And that’s what is really behind the Zebra trend: a reality check that every start-up doesn’t need to be a unicorn. Indie.vc proves this with a long list of companies they fund and other companies that have scaled based on revenue rather than funding (also note how simple their own web site is: the zebra mentality is carried through top to bottom).

It’s not that becoming a unicorn is inherently bad, but the mentality to get there can create a series of bad decisions that lead to failed products like the Juicero – a SaaS-based juice start-up – when simply making a better juicer would’ve been sufficient.

What it means for the Midwest

The Zebra trend is particularly relatable to Midwest tech hubs that are trying to evolve older industries like agriculture and manufacturing. Creating unicorns is less attractive than creating strong companies with the goal of establishing a healthy local economy. Pumping start-ups with cash in hopes of a 10x return may be fun in the short-term, but it doesn’t provide long-term stability and healthy growth.

Ultimately, tech products should solve problems, but businesses should help local economies. Nowhere is this more pronounced than the Rust Belt. Here, it’s less important to roll the dice on unicorns and more important to establish strong companies that strengthen local economies. As the Rust Belt continues to emerge as a key player in the tech industry, this trend will become the norm.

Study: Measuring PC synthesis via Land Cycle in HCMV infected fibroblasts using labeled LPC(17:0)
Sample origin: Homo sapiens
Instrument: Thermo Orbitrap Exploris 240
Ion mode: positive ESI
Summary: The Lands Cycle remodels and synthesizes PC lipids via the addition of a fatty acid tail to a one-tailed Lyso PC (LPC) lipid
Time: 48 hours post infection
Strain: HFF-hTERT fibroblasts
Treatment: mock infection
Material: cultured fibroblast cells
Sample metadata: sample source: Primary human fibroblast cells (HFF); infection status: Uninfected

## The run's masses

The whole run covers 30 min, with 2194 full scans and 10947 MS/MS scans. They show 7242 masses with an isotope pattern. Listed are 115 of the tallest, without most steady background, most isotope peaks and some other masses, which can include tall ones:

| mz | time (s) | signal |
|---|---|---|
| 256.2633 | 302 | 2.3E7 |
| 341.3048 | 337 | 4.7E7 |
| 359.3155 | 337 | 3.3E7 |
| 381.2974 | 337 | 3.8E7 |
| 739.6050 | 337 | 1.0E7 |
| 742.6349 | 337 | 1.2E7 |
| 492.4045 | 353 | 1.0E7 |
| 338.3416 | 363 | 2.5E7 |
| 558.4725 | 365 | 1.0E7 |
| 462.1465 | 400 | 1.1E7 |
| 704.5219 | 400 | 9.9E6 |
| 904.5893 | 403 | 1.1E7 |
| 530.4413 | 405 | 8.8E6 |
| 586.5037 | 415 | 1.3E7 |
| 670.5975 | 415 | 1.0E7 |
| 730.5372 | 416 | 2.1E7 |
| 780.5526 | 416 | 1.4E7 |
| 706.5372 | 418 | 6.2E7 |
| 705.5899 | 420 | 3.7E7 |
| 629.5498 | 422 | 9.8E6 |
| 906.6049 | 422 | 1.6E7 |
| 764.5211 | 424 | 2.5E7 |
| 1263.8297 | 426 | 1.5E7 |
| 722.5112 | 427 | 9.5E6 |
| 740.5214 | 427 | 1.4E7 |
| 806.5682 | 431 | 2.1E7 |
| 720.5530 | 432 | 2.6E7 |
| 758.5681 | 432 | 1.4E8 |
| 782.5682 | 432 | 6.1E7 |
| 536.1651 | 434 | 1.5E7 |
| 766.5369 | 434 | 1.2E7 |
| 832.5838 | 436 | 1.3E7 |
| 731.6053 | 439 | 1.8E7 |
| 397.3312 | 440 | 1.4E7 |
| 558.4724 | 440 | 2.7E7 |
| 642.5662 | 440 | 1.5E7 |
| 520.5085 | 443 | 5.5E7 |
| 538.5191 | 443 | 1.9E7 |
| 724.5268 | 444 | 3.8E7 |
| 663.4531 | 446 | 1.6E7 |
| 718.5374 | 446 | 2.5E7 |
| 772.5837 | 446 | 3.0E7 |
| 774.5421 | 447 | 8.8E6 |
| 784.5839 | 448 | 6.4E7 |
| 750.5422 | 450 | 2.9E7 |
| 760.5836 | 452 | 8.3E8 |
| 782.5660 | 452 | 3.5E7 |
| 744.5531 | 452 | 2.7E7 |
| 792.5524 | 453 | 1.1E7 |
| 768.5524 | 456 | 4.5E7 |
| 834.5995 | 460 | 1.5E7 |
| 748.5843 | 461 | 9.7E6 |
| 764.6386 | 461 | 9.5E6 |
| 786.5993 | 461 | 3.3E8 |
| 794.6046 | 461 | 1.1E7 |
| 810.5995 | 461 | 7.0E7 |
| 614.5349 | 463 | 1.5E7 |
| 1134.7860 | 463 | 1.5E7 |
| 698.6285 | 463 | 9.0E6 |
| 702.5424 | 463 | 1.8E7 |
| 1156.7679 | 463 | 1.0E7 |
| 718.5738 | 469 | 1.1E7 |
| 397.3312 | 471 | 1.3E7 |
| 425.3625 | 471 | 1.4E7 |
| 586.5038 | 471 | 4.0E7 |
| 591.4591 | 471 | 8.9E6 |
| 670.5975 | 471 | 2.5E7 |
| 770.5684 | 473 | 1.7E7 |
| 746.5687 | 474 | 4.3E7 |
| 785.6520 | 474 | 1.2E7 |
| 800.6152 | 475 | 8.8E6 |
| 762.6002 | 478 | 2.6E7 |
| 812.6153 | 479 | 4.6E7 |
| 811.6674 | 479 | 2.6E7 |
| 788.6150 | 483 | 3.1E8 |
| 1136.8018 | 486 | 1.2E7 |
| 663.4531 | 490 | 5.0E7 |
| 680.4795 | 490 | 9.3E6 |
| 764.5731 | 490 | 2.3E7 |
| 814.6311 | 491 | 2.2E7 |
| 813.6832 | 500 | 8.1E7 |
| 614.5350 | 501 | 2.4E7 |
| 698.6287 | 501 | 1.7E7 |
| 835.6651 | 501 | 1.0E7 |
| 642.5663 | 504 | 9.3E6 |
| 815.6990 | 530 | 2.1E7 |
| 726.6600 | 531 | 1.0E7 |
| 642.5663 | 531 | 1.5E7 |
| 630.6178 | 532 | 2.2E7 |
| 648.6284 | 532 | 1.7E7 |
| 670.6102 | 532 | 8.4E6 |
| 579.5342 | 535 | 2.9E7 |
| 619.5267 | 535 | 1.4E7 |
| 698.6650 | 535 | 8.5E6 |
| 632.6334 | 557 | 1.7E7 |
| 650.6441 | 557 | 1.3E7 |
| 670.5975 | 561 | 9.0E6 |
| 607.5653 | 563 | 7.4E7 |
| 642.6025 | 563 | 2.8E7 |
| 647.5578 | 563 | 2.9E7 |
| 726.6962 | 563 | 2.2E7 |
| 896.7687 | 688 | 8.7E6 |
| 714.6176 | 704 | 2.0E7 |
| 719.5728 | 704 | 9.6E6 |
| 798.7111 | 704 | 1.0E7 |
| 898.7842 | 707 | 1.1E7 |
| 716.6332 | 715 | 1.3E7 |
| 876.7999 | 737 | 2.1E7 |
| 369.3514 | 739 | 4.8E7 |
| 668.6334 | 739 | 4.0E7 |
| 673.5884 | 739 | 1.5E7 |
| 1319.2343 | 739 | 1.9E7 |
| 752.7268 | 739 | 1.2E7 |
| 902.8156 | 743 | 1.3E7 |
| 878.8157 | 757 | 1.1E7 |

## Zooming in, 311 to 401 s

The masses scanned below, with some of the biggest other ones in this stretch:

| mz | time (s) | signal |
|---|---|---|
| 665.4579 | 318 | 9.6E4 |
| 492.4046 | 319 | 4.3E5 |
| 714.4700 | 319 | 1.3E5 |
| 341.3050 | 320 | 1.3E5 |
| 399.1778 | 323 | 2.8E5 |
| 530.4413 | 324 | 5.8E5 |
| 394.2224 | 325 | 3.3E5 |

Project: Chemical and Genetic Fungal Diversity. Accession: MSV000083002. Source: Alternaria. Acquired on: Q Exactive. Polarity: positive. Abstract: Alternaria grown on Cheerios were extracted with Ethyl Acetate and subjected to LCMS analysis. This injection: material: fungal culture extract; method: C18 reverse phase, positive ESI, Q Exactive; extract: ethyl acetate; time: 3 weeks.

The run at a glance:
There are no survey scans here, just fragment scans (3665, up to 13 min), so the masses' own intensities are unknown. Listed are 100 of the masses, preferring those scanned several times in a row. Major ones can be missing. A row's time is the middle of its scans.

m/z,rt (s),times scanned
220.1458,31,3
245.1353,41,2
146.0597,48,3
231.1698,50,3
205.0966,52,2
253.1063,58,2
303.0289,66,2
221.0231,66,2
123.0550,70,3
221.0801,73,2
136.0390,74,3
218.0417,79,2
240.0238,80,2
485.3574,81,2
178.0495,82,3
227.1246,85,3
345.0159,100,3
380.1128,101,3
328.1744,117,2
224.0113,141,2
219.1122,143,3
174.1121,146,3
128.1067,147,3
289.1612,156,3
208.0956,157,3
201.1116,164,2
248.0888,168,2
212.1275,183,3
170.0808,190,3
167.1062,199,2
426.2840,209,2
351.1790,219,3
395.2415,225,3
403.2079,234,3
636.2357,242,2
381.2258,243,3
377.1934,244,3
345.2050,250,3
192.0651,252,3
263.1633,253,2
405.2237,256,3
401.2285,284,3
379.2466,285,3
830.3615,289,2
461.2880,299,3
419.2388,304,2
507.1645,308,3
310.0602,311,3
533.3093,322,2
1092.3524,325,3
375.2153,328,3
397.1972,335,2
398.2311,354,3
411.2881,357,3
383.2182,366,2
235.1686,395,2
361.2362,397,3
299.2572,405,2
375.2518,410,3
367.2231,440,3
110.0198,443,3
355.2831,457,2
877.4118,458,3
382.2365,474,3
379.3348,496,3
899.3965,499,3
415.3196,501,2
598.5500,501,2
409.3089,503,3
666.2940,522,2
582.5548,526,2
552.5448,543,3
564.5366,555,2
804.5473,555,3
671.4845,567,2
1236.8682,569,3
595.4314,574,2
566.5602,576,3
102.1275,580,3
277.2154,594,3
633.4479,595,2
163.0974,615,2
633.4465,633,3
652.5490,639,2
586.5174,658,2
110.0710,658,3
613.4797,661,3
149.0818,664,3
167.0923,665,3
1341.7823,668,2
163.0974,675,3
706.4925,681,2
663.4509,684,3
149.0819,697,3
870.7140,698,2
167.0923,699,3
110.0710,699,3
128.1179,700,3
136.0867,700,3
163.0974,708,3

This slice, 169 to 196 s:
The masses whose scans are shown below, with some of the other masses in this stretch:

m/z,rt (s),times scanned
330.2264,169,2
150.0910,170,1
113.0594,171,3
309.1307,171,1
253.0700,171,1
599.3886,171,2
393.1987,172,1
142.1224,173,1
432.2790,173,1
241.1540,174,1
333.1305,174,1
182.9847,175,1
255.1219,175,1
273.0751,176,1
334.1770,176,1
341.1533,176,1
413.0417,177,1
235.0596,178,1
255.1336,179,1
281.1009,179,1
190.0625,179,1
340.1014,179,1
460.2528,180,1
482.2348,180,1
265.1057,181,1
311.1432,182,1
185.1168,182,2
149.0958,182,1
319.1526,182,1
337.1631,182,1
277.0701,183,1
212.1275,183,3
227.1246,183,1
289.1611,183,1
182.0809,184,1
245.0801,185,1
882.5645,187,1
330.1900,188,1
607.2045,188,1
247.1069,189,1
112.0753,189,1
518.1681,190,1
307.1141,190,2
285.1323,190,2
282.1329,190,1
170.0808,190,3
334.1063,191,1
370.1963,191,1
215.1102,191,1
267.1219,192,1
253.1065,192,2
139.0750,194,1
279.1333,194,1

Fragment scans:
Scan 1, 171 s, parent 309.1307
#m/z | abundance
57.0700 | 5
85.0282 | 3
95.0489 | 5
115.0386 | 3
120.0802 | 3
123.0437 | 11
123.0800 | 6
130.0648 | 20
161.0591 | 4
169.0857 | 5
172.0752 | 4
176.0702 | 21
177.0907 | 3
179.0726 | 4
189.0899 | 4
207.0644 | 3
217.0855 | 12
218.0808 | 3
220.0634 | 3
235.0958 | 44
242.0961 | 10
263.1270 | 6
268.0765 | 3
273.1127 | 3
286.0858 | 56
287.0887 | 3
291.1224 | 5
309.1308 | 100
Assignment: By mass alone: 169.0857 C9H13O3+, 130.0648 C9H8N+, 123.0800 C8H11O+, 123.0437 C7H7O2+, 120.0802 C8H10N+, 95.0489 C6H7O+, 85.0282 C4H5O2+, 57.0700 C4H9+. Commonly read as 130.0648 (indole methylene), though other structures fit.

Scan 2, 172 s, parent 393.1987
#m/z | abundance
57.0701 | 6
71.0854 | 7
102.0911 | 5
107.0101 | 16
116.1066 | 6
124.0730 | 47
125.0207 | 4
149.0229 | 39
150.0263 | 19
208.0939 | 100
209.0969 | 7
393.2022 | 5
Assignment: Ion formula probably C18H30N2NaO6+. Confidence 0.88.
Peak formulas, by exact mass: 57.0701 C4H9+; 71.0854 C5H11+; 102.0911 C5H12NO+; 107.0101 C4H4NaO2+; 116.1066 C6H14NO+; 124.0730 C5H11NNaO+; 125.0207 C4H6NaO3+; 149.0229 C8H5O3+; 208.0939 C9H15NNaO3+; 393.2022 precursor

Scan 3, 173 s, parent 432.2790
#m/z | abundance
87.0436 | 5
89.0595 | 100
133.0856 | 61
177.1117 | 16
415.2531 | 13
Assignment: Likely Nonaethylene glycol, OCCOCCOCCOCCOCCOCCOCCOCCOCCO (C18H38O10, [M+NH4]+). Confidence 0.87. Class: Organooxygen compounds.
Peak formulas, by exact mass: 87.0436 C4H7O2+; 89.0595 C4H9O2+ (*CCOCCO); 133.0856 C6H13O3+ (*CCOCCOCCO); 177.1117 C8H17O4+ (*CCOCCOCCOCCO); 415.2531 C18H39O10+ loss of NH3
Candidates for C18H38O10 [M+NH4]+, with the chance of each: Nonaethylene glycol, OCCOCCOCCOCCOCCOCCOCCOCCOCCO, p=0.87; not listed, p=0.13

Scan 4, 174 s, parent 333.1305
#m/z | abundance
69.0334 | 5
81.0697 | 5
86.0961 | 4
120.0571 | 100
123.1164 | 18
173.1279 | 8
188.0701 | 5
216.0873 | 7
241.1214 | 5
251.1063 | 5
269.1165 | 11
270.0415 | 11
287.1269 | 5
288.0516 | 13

Takeaways for start-ups

Focus on jobs over profits: Maybe it’s just the Heartland in me, but I tend to believe that while tech companies can service customers around the world, they can still have a local impact. The Fortune 500 is full of companies that grew slowly, created long-term value for investors and provided amazing places to work. Tech doesn’t need to be different. SaaS products can still grow by focusing on employees as much as they do their profits.

Set realistic revenue targets: The path to healthy growth starts with realistic targets. Given enough time and creativity, every start-up can plot a path to unicorn-land and often VC’s may feel the same way. But setting realistic expectations early on will lead to better product decisions down the road. Ultimately, you may find that early on you might have more revenue-based growth opportunity than you realize and wait to take on more investment (if at all).